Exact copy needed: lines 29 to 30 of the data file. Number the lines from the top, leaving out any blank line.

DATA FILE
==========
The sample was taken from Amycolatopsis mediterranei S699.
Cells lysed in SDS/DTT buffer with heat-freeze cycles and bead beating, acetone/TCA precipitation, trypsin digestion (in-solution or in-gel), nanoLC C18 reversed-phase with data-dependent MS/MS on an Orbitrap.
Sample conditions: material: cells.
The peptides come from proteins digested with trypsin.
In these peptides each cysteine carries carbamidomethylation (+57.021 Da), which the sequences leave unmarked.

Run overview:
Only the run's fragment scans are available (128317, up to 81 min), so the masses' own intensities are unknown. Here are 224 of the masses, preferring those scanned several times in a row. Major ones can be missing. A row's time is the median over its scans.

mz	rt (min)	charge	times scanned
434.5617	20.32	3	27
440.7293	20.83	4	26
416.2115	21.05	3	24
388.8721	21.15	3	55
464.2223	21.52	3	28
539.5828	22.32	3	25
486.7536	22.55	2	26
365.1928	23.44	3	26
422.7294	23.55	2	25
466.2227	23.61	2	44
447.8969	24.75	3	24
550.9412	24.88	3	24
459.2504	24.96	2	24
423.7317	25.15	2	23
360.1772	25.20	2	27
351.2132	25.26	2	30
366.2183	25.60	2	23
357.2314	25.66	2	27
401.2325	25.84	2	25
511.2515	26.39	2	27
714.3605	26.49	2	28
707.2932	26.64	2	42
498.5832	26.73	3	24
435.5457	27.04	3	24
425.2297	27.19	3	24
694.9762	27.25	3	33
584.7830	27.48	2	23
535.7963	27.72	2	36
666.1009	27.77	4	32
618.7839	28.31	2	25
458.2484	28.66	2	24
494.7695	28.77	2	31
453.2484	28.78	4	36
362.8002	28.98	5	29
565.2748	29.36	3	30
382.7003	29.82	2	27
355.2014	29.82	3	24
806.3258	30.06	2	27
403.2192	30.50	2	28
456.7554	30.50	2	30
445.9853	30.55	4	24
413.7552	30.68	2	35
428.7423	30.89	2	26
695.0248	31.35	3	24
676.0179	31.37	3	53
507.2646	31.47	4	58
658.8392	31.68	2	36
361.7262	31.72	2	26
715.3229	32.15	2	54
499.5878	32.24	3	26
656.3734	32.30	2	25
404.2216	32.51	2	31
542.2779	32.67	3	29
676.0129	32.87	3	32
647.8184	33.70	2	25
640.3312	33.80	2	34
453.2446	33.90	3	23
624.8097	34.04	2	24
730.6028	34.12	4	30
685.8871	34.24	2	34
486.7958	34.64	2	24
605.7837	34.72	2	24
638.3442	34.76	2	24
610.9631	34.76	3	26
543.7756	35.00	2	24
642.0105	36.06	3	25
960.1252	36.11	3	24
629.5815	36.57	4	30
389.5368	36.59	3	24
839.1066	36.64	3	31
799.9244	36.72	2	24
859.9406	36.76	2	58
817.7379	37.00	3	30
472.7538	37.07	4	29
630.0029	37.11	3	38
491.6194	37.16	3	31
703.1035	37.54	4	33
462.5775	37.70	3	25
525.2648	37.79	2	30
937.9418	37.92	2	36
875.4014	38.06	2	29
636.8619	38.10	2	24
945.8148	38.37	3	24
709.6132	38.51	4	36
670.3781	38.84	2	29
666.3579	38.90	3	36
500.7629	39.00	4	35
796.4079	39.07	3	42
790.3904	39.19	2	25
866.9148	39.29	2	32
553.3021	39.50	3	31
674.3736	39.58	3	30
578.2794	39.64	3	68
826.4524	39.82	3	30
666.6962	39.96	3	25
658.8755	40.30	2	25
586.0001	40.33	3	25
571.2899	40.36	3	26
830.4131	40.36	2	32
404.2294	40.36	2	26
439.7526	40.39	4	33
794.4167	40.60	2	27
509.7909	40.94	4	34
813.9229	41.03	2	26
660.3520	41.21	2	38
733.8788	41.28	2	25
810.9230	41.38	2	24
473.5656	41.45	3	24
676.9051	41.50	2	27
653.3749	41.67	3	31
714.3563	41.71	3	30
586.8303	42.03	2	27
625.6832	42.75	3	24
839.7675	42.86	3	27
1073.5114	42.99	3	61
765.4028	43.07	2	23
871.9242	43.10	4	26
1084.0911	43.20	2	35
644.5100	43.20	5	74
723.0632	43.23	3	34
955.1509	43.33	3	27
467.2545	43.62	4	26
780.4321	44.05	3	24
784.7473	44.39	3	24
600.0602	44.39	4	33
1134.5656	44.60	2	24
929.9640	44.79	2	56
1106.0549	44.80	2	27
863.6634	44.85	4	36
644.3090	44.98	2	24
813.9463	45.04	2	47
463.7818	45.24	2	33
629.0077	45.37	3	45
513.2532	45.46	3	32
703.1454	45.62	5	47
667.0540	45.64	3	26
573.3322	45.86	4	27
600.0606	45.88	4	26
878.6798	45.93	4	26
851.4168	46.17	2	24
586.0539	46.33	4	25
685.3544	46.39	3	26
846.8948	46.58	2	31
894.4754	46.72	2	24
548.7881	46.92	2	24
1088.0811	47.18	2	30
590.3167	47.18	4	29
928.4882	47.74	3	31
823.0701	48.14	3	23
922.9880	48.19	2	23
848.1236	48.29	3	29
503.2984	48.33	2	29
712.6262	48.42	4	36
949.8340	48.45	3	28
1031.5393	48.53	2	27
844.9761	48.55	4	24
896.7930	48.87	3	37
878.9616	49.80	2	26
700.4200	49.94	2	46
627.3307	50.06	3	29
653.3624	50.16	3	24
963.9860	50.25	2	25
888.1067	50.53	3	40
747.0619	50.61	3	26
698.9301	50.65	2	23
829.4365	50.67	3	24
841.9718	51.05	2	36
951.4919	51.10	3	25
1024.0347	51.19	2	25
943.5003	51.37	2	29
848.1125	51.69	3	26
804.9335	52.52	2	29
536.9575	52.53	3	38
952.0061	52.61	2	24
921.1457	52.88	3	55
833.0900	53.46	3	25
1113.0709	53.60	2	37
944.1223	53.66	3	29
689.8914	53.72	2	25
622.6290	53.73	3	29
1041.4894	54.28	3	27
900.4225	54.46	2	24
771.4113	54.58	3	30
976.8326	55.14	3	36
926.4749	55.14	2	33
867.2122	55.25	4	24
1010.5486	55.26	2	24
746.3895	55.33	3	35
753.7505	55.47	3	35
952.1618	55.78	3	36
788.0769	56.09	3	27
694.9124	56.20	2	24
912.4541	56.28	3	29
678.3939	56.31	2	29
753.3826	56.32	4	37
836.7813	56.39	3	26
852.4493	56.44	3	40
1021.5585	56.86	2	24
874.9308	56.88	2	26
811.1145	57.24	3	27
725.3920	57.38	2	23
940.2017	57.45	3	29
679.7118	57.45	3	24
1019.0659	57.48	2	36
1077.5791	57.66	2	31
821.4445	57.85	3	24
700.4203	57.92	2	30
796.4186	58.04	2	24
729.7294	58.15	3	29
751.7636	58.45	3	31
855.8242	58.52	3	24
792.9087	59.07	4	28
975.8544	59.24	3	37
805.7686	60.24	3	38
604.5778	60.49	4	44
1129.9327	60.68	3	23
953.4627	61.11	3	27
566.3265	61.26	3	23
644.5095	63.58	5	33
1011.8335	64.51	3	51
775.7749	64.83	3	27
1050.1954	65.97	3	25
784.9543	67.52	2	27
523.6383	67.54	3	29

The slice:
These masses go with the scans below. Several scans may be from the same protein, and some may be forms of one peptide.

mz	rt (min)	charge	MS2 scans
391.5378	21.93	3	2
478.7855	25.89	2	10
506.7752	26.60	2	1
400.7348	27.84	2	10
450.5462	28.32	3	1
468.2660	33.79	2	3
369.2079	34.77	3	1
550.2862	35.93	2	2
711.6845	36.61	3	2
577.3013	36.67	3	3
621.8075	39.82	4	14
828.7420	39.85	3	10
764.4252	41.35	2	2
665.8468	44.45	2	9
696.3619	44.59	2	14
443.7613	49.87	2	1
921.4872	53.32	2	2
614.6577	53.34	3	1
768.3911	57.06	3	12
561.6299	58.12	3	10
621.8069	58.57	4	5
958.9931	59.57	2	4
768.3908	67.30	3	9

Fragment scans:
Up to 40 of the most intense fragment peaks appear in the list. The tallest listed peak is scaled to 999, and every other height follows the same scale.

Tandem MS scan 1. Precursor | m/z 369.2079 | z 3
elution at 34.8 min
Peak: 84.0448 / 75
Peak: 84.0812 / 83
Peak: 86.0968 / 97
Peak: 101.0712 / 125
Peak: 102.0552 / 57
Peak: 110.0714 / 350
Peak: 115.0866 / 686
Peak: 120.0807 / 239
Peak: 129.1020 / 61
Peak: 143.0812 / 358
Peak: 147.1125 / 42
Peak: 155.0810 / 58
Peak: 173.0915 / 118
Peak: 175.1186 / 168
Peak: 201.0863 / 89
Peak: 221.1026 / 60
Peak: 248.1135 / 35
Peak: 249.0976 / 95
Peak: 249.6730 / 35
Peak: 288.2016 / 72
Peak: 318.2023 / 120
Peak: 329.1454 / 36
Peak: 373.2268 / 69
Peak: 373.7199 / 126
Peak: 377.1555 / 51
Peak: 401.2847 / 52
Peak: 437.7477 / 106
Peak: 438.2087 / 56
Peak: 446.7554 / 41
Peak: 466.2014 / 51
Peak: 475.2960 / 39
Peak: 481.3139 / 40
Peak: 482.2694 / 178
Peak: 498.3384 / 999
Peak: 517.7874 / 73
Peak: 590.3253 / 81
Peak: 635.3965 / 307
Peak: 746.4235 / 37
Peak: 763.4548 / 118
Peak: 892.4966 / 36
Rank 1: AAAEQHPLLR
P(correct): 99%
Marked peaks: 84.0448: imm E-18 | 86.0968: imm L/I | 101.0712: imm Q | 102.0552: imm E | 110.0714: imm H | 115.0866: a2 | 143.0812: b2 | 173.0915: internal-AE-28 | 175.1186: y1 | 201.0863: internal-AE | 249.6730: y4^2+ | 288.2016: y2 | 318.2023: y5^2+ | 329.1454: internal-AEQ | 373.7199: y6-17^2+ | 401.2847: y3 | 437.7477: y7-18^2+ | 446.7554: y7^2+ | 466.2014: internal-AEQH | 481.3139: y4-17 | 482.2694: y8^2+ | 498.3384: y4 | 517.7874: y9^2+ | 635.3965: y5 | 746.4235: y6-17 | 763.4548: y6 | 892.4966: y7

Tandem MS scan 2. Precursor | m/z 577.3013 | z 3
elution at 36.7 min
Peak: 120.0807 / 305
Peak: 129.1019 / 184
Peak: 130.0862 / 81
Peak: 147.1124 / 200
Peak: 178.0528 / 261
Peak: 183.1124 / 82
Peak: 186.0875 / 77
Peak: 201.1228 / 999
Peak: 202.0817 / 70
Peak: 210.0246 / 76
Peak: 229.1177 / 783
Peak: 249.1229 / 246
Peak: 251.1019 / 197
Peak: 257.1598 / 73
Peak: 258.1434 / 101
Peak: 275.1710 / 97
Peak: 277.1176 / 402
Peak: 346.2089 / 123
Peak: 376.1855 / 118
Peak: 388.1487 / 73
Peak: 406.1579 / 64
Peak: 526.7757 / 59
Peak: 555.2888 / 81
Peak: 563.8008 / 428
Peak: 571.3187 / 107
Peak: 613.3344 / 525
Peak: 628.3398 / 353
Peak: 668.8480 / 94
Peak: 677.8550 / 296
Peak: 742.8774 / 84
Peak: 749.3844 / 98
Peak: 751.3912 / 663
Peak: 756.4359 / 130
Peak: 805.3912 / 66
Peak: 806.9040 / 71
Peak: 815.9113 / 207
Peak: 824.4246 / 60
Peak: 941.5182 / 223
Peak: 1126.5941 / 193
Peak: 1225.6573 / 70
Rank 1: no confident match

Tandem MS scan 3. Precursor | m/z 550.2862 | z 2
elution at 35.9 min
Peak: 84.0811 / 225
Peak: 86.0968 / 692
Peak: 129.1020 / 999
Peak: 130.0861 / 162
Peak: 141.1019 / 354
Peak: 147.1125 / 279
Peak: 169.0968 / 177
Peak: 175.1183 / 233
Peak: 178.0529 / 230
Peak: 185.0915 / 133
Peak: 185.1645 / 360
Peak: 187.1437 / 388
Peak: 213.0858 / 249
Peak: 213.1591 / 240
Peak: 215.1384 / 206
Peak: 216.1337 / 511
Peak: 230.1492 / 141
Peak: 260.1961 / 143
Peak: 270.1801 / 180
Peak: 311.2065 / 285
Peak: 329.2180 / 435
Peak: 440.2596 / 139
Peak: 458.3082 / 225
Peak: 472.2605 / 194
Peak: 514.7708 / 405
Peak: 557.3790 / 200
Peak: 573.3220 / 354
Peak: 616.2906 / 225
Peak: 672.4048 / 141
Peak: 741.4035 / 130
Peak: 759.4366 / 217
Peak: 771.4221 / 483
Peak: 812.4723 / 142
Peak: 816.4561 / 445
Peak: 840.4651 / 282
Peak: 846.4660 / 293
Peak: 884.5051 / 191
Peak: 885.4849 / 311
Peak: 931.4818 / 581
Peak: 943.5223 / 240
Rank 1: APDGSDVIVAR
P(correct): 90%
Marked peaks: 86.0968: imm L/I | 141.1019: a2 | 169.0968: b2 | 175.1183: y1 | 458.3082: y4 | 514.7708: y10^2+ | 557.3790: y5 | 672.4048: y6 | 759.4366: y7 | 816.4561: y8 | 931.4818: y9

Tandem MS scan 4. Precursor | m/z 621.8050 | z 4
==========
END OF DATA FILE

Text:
714.3605	26.49	2	28
707.2932	26.64	2	42